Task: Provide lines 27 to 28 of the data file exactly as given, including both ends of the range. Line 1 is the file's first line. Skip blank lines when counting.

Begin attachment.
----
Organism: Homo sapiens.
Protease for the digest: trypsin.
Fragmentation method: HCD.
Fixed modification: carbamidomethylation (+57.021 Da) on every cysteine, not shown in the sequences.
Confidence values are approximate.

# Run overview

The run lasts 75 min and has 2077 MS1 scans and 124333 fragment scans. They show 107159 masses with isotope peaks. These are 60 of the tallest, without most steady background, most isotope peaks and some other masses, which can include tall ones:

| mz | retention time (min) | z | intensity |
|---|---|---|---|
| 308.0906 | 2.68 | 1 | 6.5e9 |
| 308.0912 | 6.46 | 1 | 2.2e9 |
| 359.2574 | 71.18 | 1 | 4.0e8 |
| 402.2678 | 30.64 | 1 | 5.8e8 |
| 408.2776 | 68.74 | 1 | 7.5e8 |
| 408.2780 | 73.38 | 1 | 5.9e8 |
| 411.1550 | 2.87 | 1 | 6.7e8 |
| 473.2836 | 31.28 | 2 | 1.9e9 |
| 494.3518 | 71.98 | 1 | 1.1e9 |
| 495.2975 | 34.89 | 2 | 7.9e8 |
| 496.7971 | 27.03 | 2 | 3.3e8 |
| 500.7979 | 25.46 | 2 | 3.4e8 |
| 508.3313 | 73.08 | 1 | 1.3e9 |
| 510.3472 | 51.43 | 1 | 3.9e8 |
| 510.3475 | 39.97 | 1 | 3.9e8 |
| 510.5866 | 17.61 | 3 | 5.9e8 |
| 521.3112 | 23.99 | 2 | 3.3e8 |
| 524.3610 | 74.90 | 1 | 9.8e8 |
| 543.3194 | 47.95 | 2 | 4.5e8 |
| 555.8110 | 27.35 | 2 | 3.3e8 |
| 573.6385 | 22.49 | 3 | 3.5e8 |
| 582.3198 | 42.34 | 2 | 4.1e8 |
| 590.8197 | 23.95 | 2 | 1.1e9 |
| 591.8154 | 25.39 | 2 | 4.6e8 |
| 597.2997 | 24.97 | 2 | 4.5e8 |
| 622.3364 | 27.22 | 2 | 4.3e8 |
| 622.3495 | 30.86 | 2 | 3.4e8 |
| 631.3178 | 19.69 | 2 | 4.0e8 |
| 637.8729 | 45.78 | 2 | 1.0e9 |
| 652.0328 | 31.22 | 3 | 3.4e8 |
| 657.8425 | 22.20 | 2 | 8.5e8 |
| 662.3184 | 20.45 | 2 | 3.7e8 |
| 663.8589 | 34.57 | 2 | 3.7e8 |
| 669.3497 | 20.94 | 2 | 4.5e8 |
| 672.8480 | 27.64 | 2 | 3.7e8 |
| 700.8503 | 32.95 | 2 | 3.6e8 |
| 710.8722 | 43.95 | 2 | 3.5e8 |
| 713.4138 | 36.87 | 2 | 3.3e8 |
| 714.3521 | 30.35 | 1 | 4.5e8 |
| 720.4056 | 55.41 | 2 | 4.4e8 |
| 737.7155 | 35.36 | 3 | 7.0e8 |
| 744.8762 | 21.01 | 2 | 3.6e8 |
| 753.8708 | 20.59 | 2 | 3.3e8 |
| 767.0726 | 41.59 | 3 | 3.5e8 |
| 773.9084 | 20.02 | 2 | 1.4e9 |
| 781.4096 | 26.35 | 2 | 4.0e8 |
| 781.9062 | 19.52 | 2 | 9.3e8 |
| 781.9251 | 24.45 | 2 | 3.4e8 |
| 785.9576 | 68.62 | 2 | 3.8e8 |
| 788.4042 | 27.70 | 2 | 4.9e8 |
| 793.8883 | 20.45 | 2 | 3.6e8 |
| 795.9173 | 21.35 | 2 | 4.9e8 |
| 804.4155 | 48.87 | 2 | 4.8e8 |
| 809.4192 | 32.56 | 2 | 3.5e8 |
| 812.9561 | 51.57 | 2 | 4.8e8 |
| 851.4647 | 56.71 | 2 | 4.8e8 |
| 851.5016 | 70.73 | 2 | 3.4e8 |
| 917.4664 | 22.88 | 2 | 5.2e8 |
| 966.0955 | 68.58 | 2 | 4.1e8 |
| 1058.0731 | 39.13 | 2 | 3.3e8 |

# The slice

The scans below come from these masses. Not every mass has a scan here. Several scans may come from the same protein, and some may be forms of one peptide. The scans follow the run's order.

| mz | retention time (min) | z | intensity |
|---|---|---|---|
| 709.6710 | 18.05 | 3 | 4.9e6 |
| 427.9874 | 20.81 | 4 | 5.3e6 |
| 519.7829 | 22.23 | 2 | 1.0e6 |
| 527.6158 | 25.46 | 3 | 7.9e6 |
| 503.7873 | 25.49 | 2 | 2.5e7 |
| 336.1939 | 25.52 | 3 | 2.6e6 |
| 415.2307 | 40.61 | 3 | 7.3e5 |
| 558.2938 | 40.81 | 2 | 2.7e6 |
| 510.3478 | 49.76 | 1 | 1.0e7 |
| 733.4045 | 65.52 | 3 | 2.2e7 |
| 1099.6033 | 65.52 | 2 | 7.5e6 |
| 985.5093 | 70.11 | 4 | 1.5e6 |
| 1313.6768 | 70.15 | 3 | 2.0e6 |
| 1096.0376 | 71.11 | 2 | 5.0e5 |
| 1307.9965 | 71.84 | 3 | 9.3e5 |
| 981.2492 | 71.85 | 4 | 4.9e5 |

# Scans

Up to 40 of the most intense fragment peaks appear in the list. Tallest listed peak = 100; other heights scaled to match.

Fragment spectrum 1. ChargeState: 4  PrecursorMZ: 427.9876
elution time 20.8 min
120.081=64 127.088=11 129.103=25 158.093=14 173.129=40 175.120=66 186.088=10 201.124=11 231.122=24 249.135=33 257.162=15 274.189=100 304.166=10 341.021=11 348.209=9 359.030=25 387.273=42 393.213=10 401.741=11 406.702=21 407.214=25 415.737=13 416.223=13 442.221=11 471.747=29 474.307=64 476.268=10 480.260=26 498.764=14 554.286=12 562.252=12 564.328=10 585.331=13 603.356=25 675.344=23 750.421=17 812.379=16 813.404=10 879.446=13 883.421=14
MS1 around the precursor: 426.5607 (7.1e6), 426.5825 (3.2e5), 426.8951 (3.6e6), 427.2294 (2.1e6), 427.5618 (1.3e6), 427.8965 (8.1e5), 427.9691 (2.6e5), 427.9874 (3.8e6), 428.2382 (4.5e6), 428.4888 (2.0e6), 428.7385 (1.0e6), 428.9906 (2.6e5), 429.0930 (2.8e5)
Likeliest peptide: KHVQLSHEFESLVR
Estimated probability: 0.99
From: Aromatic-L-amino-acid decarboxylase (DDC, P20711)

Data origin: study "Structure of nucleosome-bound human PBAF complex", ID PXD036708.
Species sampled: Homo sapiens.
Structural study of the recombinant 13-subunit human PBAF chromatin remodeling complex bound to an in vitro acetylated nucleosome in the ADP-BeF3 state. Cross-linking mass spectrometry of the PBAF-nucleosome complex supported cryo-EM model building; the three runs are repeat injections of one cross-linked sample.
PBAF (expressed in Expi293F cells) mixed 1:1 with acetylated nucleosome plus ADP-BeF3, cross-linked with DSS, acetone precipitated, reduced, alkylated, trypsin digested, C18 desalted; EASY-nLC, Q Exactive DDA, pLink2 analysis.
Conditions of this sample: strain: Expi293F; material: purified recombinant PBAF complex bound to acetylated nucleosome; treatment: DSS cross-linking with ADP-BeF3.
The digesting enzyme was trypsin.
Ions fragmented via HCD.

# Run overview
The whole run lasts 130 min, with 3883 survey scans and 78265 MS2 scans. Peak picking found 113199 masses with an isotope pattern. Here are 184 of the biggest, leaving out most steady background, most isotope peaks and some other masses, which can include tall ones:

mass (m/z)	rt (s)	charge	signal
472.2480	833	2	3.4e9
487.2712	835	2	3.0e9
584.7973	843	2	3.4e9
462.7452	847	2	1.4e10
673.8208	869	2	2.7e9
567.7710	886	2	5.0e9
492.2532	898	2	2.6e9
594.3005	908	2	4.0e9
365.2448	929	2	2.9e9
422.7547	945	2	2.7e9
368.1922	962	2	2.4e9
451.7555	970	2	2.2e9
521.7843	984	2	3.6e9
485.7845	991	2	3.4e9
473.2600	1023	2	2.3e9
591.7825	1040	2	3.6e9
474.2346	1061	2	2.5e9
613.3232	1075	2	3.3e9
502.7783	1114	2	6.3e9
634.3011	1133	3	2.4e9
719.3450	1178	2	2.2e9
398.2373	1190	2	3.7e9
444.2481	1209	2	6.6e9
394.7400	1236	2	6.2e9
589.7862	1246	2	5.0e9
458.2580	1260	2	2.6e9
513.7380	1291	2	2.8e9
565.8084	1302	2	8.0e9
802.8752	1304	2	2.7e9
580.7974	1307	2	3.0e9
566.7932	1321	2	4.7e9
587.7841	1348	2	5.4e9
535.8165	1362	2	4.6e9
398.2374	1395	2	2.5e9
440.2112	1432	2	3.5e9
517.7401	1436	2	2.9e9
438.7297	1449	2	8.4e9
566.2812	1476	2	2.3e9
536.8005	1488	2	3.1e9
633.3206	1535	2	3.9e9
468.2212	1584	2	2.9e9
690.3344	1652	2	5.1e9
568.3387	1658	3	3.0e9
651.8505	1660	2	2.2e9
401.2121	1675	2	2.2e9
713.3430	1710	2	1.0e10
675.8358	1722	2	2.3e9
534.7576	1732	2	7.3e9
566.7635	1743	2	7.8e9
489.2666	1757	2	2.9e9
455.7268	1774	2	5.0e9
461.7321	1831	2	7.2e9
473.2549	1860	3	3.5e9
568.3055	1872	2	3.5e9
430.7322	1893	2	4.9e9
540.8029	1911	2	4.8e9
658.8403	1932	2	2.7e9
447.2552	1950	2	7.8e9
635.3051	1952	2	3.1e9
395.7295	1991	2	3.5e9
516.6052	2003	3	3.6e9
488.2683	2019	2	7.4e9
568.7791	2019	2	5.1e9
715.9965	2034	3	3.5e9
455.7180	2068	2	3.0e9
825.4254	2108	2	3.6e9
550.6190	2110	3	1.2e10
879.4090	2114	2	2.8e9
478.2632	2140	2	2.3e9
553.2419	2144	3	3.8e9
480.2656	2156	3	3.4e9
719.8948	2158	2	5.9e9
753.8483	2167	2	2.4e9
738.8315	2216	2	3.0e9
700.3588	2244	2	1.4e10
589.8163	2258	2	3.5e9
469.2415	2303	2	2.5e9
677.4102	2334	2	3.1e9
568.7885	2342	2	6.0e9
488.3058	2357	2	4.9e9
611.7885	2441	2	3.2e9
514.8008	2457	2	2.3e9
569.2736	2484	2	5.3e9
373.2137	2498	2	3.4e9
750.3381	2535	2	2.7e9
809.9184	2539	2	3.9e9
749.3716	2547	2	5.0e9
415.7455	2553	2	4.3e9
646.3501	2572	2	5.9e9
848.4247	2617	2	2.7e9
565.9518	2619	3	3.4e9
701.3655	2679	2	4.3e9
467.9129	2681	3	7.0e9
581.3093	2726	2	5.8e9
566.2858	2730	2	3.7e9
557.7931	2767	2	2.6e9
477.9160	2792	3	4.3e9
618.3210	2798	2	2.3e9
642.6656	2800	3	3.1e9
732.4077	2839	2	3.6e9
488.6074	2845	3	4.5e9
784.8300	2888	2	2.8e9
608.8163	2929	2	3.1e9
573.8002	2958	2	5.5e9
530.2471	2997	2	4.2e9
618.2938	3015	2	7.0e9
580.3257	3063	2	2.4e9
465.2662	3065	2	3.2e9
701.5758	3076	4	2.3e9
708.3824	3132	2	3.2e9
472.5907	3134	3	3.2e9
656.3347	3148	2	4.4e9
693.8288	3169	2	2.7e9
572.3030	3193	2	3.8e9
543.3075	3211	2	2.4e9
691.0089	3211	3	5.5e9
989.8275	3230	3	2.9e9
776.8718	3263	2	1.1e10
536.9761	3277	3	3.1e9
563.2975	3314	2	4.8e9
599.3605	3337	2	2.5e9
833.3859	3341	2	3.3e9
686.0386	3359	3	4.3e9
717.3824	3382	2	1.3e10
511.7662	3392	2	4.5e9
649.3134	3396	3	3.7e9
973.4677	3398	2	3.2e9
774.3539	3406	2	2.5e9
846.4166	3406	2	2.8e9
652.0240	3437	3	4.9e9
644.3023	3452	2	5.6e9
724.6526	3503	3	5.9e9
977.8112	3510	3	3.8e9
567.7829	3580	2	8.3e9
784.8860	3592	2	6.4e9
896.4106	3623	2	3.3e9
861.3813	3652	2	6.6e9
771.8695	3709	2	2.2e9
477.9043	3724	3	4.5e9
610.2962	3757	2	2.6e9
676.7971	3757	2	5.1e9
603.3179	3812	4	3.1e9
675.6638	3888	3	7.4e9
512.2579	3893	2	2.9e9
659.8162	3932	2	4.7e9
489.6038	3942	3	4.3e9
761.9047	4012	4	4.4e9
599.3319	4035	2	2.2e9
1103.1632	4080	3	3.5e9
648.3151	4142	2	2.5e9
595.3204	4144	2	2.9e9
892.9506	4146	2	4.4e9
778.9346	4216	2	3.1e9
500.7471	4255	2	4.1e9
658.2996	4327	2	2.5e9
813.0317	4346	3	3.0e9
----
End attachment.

| 524.3610 | 74.90 | 1 | 9.8e8 |
| 543.3194 | 47.95 | 2 | 4.5e8 |